Again, I have to admire how this is done – with careful subtlety. No-one has to overtly say “she’s a full person” because she just clearly is.
Unlike The Apprentice we have a definite story and conflict here. We have an excellent mystery as well as following the path of a brand new fictional entering this world. We have more than just exploration (which I was concerned about) but political factions, major differences about how the world should run and what should happen
I think there is, perhaps, a moment in the middle that seems to drag. But I think that’s a stylistic choice because there is a long moment where Kadie doesn’t know what’s happening or what the whole mystery is. The Archive doesn’t know what’s happening and everyone is confused and frustrated and looking for answers which is a long, gruelling and not very productive process and reflected in the book.
One of Kadie‘s fellow characters is a gay man – he spends much of the book locked in his room so we don’t see much of him. We also have Marc, the third character, who is Asian – we see more of him than Devon and he certainly becomes more involved in the story. Harley, a woman who Kadie meets when she first arrives is a Woman of Colour. We similarly have people of colour among the people of Sanctuary they run into and among the High Council as well. There is a general attempt to make the general populace racially diverse which is also a bonus to include on top of the odd character in a sea of whiteness. There is also a brown skinned vampire character I believe will later be more relevant in the series as he seems to be a more moderate branch of the opponents to the Archive which I think will bring nuance this series seems so very good at. There’s also a hint that different supernatural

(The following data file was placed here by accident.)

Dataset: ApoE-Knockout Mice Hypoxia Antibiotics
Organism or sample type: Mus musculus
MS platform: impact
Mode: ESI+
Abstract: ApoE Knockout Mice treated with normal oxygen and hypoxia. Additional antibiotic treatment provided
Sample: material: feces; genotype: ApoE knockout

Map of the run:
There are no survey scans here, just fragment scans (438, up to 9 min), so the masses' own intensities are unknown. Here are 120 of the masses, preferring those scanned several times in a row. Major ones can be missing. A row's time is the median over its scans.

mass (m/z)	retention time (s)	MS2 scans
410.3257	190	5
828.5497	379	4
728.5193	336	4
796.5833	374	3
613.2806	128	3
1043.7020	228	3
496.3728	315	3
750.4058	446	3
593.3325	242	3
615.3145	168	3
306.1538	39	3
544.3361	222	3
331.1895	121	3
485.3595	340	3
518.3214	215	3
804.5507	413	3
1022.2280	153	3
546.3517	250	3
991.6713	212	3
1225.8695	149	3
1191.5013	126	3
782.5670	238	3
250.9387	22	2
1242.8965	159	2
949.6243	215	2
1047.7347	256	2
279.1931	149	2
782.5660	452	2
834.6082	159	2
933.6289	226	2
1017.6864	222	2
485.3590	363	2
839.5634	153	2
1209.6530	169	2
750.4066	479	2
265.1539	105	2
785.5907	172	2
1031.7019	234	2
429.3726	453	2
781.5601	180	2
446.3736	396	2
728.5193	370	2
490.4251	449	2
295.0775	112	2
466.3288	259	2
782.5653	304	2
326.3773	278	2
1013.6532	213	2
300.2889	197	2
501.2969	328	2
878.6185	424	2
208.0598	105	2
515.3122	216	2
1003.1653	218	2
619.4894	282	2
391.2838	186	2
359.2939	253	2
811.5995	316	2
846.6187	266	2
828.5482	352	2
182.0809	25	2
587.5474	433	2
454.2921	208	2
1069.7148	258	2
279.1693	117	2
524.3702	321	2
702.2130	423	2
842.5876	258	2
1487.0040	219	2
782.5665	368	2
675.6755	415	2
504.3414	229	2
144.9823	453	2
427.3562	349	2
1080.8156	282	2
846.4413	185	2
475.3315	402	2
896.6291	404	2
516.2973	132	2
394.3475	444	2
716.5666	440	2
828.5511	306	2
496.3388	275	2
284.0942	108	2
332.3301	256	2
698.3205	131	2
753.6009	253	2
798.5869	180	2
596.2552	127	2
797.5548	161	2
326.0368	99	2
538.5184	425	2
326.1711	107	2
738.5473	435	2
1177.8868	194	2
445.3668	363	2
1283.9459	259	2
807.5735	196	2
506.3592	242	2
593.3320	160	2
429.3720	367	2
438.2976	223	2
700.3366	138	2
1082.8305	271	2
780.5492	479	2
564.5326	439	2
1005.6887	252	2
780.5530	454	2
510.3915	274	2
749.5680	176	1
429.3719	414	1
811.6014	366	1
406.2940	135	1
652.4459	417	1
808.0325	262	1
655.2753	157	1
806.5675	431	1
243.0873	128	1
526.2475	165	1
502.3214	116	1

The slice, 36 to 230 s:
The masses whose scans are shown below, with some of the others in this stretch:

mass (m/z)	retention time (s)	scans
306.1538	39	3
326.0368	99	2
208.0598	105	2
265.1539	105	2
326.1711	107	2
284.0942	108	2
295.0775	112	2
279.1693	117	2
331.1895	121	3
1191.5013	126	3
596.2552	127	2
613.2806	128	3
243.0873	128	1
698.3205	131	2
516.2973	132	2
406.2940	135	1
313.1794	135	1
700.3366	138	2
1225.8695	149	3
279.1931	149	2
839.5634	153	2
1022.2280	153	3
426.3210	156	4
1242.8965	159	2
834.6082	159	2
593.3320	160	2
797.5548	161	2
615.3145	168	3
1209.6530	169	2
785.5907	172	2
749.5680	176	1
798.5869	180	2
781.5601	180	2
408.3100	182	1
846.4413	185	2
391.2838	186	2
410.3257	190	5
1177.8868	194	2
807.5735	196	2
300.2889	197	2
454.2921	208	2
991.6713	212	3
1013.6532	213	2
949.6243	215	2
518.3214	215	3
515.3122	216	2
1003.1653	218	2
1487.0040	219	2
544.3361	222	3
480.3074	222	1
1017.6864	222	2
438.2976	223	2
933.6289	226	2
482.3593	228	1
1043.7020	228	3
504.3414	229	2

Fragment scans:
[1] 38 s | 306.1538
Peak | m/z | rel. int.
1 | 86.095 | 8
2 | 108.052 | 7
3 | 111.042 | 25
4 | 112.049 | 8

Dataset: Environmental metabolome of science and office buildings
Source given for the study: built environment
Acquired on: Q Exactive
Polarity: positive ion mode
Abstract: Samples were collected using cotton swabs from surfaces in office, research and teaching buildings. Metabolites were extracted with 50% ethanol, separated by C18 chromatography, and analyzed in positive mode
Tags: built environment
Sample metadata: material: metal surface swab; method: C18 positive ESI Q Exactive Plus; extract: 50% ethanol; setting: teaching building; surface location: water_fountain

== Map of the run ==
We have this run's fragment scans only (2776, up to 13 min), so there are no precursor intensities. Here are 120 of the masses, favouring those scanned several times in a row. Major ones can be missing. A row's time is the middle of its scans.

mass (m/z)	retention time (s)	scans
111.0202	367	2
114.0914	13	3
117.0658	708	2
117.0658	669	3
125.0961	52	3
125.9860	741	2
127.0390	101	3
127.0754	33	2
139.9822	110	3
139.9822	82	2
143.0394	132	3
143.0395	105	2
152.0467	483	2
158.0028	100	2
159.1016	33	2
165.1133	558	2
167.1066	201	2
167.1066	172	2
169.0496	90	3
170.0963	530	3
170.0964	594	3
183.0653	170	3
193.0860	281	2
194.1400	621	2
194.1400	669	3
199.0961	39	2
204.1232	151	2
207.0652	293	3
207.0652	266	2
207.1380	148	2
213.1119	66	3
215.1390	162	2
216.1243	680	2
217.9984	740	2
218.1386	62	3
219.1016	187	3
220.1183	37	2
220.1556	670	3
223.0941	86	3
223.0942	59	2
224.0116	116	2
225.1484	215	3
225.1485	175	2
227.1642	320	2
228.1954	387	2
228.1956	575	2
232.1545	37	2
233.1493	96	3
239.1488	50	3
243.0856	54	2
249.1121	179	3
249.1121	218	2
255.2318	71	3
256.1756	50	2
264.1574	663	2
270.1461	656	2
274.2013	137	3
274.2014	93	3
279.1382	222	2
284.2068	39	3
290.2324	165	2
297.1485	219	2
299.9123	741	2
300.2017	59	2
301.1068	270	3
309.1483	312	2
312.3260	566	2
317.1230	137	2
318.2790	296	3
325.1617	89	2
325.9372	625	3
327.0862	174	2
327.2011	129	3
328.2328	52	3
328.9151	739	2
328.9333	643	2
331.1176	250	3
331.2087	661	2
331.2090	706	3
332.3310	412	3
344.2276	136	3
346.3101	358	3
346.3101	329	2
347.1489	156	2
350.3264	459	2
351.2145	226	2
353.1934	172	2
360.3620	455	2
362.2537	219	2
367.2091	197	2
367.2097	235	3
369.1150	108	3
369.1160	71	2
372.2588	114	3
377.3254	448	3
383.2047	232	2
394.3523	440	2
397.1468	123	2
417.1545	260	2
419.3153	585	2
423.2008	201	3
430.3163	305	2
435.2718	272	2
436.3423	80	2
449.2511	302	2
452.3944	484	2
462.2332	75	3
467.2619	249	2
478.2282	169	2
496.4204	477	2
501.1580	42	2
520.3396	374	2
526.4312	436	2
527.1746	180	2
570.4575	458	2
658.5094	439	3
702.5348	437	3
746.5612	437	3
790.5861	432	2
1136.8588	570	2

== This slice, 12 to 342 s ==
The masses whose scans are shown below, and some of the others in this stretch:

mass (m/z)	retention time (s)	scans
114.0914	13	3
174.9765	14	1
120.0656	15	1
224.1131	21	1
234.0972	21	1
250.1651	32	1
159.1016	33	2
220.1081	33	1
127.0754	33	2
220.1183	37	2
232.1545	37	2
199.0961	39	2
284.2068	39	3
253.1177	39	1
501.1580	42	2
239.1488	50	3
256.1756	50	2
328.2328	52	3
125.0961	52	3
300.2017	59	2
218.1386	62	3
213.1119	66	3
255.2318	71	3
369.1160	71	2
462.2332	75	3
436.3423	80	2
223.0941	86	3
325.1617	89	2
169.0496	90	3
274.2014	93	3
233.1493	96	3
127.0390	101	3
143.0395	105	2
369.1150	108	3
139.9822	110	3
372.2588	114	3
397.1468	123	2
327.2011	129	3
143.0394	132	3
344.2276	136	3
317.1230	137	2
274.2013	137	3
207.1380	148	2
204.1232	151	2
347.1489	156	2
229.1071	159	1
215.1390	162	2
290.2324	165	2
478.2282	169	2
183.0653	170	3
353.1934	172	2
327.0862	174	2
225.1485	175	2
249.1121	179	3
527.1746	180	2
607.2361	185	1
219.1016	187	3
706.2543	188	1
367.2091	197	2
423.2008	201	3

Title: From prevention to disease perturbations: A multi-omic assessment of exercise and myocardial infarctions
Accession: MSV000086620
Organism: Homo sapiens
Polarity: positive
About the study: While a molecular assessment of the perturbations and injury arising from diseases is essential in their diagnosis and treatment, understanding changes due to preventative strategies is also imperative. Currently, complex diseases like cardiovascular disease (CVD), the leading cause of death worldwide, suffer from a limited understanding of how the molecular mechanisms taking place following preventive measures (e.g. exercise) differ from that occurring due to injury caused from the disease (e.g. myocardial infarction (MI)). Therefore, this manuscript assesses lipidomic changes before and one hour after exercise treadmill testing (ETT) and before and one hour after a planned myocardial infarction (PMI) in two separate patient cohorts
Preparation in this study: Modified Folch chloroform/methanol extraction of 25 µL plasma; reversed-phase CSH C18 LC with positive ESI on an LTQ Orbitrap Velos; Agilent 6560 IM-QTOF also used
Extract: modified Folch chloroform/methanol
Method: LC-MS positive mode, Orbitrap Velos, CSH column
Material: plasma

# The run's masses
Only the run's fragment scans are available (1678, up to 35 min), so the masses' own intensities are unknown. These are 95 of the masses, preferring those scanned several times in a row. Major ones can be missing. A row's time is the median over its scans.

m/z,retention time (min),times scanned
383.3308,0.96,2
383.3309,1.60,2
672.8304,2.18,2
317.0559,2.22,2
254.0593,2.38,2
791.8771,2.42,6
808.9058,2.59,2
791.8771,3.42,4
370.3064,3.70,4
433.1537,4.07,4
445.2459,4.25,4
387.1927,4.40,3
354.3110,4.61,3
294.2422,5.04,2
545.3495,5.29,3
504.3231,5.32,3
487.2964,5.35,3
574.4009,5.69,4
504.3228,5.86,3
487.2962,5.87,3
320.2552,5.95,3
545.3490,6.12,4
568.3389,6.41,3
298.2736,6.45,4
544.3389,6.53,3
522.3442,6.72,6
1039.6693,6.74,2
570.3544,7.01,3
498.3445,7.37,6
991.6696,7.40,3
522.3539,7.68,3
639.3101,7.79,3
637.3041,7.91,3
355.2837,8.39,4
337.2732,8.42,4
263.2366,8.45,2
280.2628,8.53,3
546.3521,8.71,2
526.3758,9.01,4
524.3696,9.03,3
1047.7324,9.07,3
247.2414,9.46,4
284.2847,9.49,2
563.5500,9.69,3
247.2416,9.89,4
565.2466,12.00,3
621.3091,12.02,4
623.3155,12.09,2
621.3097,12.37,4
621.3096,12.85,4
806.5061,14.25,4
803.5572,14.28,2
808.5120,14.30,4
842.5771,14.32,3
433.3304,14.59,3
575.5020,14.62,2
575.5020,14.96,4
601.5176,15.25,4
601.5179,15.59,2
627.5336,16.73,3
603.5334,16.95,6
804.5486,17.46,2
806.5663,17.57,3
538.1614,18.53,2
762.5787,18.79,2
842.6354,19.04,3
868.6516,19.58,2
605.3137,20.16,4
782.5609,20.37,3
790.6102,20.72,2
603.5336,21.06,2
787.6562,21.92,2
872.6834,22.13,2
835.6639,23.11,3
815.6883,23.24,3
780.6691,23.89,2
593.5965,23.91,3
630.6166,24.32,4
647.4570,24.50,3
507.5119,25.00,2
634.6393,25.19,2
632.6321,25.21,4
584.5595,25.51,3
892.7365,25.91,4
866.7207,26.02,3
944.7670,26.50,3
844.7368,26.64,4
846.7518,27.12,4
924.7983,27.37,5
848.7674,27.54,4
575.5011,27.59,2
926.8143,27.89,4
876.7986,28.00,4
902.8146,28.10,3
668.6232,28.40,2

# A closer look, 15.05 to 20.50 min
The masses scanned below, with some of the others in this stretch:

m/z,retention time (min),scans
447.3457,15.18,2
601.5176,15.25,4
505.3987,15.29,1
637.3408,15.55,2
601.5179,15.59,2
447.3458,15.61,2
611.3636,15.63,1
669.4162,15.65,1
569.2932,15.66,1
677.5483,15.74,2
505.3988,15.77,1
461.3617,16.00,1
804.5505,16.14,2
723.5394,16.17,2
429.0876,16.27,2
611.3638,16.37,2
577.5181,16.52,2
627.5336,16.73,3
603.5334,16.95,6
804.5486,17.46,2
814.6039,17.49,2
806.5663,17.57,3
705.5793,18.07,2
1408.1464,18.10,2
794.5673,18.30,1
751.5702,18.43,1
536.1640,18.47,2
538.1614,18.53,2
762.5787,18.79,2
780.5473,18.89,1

I also love the examination of what it means to have an entire populace either of book characters or people descended from book characters – not just the number of people with special powers or weird technology. But how most of them are attractive – because most books have attractive protagonists and main characters. Or how most of the populace is quirky or eccentric – because how many books have we read where characters don’t have a great deal of character development but have that one quirk to try and make them more human? How many romantic heroines are clumsy? How many YA protagonists have a disproportionately high interest in classical literature or playing classical music or some other unusual and slightly quirky habit? I think this little elements are especially joyful for anyone who reads a lot – because you can see it, because we’ve seen so many of these things in the fiction we read again and again.
In some ways this series reminds me of the Libriomancer series. Not because there’s any great similarity of the worlds or even the plots – but because they’re both a love story for reading. They’re both a celebration of the love of books, of the joy of fiction. These are books for people who love books, for people who adore reading and that’s clear with every word and I love it.